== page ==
Monken took over an Air Raid offense run by now Houston head coach Dana Holgersen and kept it rolling.

“When Monken came in, he’s like I’m not going to come in here and screw this up because we had such a good year in ‘10,” Weeden said. “He just said, you know what I’m going to put my fingerprint on it. I’m going to come in and tinker with some stuff and see if I can get guys to maybe change little nuances of the offense, not change the entire thing because we had so many good players, so many guys back for that ‘11 season. He just kind of took what we had and just expanded it and kind of made it better.”

Monken employed RPOs and tempo in the spread offense at Oklahoma State in 2011 and 2012 but worked in a pro-style offense at Tampa Bay from 2016-18 where the Buccaneers used play-action and worked under the center as well as out of the shotgun and led the NFL in passing in his final season.

“We were much more of a throw it down the field team,” said Atlanta Falcons offensive coordinator Dirk Koetter, who was Tampa Bay head coach for all three of Monken’s seasons there as offensive coordinator. “We were much more of a five and seven-step drop and much more of a hard play-action from under center. That’s different where a lot of the college teams are primarily in the gun and you can still do some of that and almost always throw off of run action. Todd knows all that stuff, both ways. I’m sure when he gets with Coach Smart and gets with the rest of the staff as to what they want it to look like at Georgia, they’ll figure all that out.”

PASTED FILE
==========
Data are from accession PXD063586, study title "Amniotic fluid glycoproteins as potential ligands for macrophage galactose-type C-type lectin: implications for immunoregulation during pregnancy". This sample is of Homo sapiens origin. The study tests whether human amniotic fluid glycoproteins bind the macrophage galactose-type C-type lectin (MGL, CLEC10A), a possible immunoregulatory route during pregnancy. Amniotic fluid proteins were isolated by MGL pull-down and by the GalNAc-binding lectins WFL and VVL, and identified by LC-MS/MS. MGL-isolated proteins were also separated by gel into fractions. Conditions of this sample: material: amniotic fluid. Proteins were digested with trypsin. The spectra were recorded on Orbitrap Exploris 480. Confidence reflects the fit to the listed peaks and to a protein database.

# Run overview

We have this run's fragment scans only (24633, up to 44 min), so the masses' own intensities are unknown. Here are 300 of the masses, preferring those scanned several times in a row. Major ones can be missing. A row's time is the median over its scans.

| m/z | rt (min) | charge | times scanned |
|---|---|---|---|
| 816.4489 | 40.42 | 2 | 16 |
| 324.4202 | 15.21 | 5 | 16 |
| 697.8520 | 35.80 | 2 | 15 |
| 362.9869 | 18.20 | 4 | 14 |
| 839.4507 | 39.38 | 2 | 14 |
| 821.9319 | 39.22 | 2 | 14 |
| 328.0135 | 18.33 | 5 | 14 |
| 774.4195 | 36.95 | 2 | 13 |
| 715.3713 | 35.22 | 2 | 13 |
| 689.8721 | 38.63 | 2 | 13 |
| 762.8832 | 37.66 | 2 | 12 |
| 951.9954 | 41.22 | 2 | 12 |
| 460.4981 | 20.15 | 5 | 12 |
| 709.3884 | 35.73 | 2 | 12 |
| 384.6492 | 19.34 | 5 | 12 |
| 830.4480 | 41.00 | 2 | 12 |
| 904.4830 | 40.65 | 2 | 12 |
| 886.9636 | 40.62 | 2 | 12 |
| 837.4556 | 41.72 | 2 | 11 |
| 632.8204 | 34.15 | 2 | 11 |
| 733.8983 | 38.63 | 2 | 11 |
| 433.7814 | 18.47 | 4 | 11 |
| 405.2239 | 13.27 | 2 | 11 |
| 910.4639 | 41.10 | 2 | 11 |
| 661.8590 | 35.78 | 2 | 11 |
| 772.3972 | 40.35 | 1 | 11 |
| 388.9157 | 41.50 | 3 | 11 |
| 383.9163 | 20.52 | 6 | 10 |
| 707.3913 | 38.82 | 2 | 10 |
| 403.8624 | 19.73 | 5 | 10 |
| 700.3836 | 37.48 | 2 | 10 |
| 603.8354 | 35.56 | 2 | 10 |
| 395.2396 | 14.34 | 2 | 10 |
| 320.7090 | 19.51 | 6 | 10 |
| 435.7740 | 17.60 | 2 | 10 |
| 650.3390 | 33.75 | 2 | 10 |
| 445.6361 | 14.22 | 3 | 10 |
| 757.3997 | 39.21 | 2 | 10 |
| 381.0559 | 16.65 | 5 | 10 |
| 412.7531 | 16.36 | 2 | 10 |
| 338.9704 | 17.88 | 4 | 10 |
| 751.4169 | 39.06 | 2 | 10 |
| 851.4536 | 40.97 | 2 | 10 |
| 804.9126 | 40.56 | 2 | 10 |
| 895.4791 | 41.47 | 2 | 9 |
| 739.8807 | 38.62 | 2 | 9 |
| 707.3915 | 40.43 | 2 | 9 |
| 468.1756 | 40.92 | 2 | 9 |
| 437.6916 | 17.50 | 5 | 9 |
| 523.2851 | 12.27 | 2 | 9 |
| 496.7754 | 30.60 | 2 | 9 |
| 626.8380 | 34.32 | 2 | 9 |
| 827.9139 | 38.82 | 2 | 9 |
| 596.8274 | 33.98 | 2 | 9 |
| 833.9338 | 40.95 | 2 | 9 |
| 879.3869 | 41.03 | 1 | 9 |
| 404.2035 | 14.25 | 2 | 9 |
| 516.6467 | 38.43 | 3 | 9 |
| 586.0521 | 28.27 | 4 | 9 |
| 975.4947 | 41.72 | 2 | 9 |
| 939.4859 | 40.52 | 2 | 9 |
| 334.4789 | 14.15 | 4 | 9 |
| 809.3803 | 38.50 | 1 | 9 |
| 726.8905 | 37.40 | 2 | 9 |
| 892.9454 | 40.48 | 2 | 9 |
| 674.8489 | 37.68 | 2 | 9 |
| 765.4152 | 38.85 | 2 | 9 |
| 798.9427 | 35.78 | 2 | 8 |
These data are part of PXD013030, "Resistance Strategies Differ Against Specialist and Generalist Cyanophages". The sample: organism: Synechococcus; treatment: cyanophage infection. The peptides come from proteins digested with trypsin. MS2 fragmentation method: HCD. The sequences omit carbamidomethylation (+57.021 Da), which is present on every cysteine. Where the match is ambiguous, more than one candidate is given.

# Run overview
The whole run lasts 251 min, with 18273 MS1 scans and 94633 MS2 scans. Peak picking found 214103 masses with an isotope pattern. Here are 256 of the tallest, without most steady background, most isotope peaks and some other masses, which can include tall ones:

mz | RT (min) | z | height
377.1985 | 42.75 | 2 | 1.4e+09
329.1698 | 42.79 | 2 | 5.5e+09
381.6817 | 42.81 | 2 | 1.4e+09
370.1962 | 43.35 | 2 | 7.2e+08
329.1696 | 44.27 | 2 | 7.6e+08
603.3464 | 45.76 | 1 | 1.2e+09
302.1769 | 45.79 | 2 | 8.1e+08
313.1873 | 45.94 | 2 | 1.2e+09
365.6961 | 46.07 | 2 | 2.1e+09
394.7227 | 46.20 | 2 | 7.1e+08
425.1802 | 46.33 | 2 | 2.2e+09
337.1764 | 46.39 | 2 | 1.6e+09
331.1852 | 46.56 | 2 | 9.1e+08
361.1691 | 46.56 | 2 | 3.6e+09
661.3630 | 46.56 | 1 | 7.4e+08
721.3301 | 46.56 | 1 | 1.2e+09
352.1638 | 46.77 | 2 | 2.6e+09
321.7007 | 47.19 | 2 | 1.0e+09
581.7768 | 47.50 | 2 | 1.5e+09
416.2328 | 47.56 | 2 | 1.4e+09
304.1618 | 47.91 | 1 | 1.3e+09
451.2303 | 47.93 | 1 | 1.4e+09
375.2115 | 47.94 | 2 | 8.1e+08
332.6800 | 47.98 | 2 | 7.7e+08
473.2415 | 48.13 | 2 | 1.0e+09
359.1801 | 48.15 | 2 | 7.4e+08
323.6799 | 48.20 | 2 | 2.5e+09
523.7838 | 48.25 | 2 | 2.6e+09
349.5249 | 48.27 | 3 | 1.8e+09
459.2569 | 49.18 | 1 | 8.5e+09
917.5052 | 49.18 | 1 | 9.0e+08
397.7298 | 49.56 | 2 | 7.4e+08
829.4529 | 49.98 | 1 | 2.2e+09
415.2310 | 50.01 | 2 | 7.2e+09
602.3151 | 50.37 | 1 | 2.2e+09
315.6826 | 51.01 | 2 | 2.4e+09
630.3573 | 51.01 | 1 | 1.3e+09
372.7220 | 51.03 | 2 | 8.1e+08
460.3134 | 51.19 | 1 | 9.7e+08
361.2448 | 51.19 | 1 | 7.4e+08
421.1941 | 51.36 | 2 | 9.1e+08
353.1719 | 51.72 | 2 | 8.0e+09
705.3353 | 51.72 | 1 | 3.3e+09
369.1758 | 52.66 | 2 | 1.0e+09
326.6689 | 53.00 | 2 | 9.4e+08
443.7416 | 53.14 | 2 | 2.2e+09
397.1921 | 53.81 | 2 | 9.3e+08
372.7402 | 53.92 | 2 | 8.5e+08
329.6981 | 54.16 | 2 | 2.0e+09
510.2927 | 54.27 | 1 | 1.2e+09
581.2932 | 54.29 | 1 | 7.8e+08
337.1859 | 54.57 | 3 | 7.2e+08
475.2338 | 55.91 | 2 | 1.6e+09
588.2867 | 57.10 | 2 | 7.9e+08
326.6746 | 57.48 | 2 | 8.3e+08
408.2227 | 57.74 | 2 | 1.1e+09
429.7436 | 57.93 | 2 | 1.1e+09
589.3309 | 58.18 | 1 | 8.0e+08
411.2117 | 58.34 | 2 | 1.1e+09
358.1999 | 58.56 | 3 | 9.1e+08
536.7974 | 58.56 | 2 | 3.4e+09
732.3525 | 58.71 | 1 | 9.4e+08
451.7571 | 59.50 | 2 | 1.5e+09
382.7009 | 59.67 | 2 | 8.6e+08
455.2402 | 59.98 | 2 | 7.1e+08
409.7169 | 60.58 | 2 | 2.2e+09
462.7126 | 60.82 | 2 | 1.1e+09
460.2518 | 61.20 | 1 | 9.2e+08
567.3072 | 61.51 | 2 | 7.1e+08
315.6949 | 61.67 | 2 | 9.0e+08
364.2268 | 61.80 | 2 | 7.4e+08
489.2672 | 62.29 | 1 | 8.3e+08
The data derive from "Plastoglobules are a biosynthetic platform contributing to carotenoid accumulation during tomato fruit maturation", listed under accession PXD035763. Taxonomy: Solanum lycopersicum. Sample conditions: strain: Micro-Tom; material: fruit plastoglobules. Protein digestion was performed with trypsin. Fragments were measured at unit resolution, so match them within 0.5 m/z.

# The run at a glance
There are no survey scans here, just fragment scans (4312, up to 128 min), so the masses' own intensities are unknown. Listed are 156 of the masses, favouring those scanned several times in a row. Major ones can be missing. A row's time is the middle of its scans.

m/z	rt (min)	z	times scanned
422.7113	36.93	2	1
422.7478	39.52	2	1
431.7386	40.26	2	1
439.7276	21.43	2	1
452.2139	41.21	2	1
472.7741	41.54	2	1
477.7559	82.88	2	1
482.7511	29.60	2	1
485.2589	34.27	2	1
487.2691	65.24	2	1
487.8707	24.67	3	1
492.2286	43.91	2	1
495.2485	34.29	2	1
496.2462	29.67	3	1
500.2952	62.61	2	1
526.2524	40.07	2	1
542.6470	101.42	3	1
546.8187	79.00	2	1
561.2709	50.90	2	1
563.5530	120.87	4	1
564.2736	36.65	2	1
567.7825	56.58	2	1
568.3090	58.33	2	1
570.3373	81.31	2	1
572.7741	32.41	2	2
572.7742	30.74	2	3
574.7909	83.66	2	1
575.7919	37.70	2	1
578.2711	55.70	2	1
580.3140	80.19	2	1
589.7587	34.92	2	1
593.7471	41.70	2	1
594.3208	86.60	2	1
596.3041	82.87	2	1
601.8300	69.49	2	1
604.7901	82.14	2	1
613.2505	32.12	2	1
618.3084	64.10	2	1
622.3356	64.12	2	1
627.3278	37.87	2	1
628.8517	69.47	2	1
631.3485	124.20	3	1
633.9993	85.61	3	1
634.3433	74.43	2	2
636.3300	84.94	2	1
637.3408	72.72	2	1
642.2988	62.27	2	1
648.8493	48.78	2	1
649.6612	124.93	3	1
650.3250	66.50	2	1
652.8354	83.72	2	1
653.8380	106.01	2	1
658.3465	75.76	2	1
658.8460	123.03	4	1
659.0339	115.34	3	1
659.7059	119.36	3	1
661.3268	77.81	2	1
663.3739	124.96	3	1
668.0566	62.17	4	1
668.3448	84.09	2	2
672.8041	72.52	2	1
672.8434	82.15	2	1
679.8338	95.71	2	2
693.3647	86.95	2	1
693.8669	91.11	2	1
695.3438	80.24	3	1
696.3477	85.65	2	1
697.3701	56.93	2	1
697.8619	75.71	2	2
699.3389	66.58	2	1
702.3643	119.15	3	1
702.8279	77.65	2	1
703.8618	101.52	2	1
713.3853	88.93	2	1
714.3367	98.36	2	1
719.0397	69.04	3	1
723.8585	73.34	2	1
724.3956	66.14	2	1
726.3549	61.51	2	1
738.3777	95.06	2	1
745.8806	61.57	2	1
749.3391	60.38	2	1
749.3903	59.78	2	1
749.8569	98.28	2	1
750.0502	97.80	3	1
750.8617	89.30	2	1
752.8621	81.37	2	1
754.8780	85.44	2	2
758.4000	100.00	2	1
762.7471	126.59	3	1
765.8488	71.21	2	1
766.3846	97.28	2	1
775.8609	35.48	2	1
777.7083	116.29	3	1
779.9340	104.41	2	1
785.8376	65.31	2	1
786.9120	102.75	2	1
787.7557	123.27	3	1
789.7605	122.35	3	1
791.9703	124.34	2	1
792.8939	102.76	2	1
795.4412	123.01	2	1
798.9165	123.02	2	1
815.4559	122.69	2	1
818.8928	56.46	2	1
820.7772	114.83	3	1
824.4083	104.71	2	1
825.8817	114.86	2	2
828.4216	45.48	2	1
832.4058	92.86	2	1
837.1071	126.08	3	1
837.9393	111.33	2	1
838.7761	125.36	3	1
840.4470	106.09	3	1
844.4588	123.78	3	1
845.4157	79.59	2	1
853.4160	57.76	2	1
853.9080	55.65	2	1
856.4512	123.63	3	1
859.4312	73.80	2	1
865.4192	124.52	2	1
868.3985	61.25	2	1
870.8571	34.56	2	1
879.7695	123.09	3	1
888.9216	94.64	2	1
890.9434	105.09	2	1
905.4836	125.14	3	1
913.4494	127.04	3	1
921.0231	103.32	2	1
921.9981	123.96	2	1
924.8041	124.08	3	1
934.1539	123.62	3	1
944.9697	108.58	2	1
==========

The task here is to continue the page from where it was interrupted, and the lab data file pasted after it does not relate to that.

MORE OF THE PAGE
Monken’s arrival has excited fans who see it as a sign that Georgia will modernize its offense and follow the lead of Alabama and LSU, who opened theirs up and scored at a much higher clip.

“I think they’re going to be running the pro-style still, but with some more passing stuff into it and maybe some of the RPO stuff,” Prince Avenue Christian’s Brock Vandagriff, the top-rated quarterback for 2021, told the Athens Banner-Herald after he announced his commitment to Georgia this week. “Still, to be able to win the games in the SEC you’ve got to be able to run the ball. I understand the importance of that but I also want to be able to throw the ball down the field as well.”

Said Koetter: “He knows the pro stuff, he knows the RPO stuff. He’s got a really good background. The sky’s the limit to what they can do and I’m sure he’ll tailor it to the player he has.”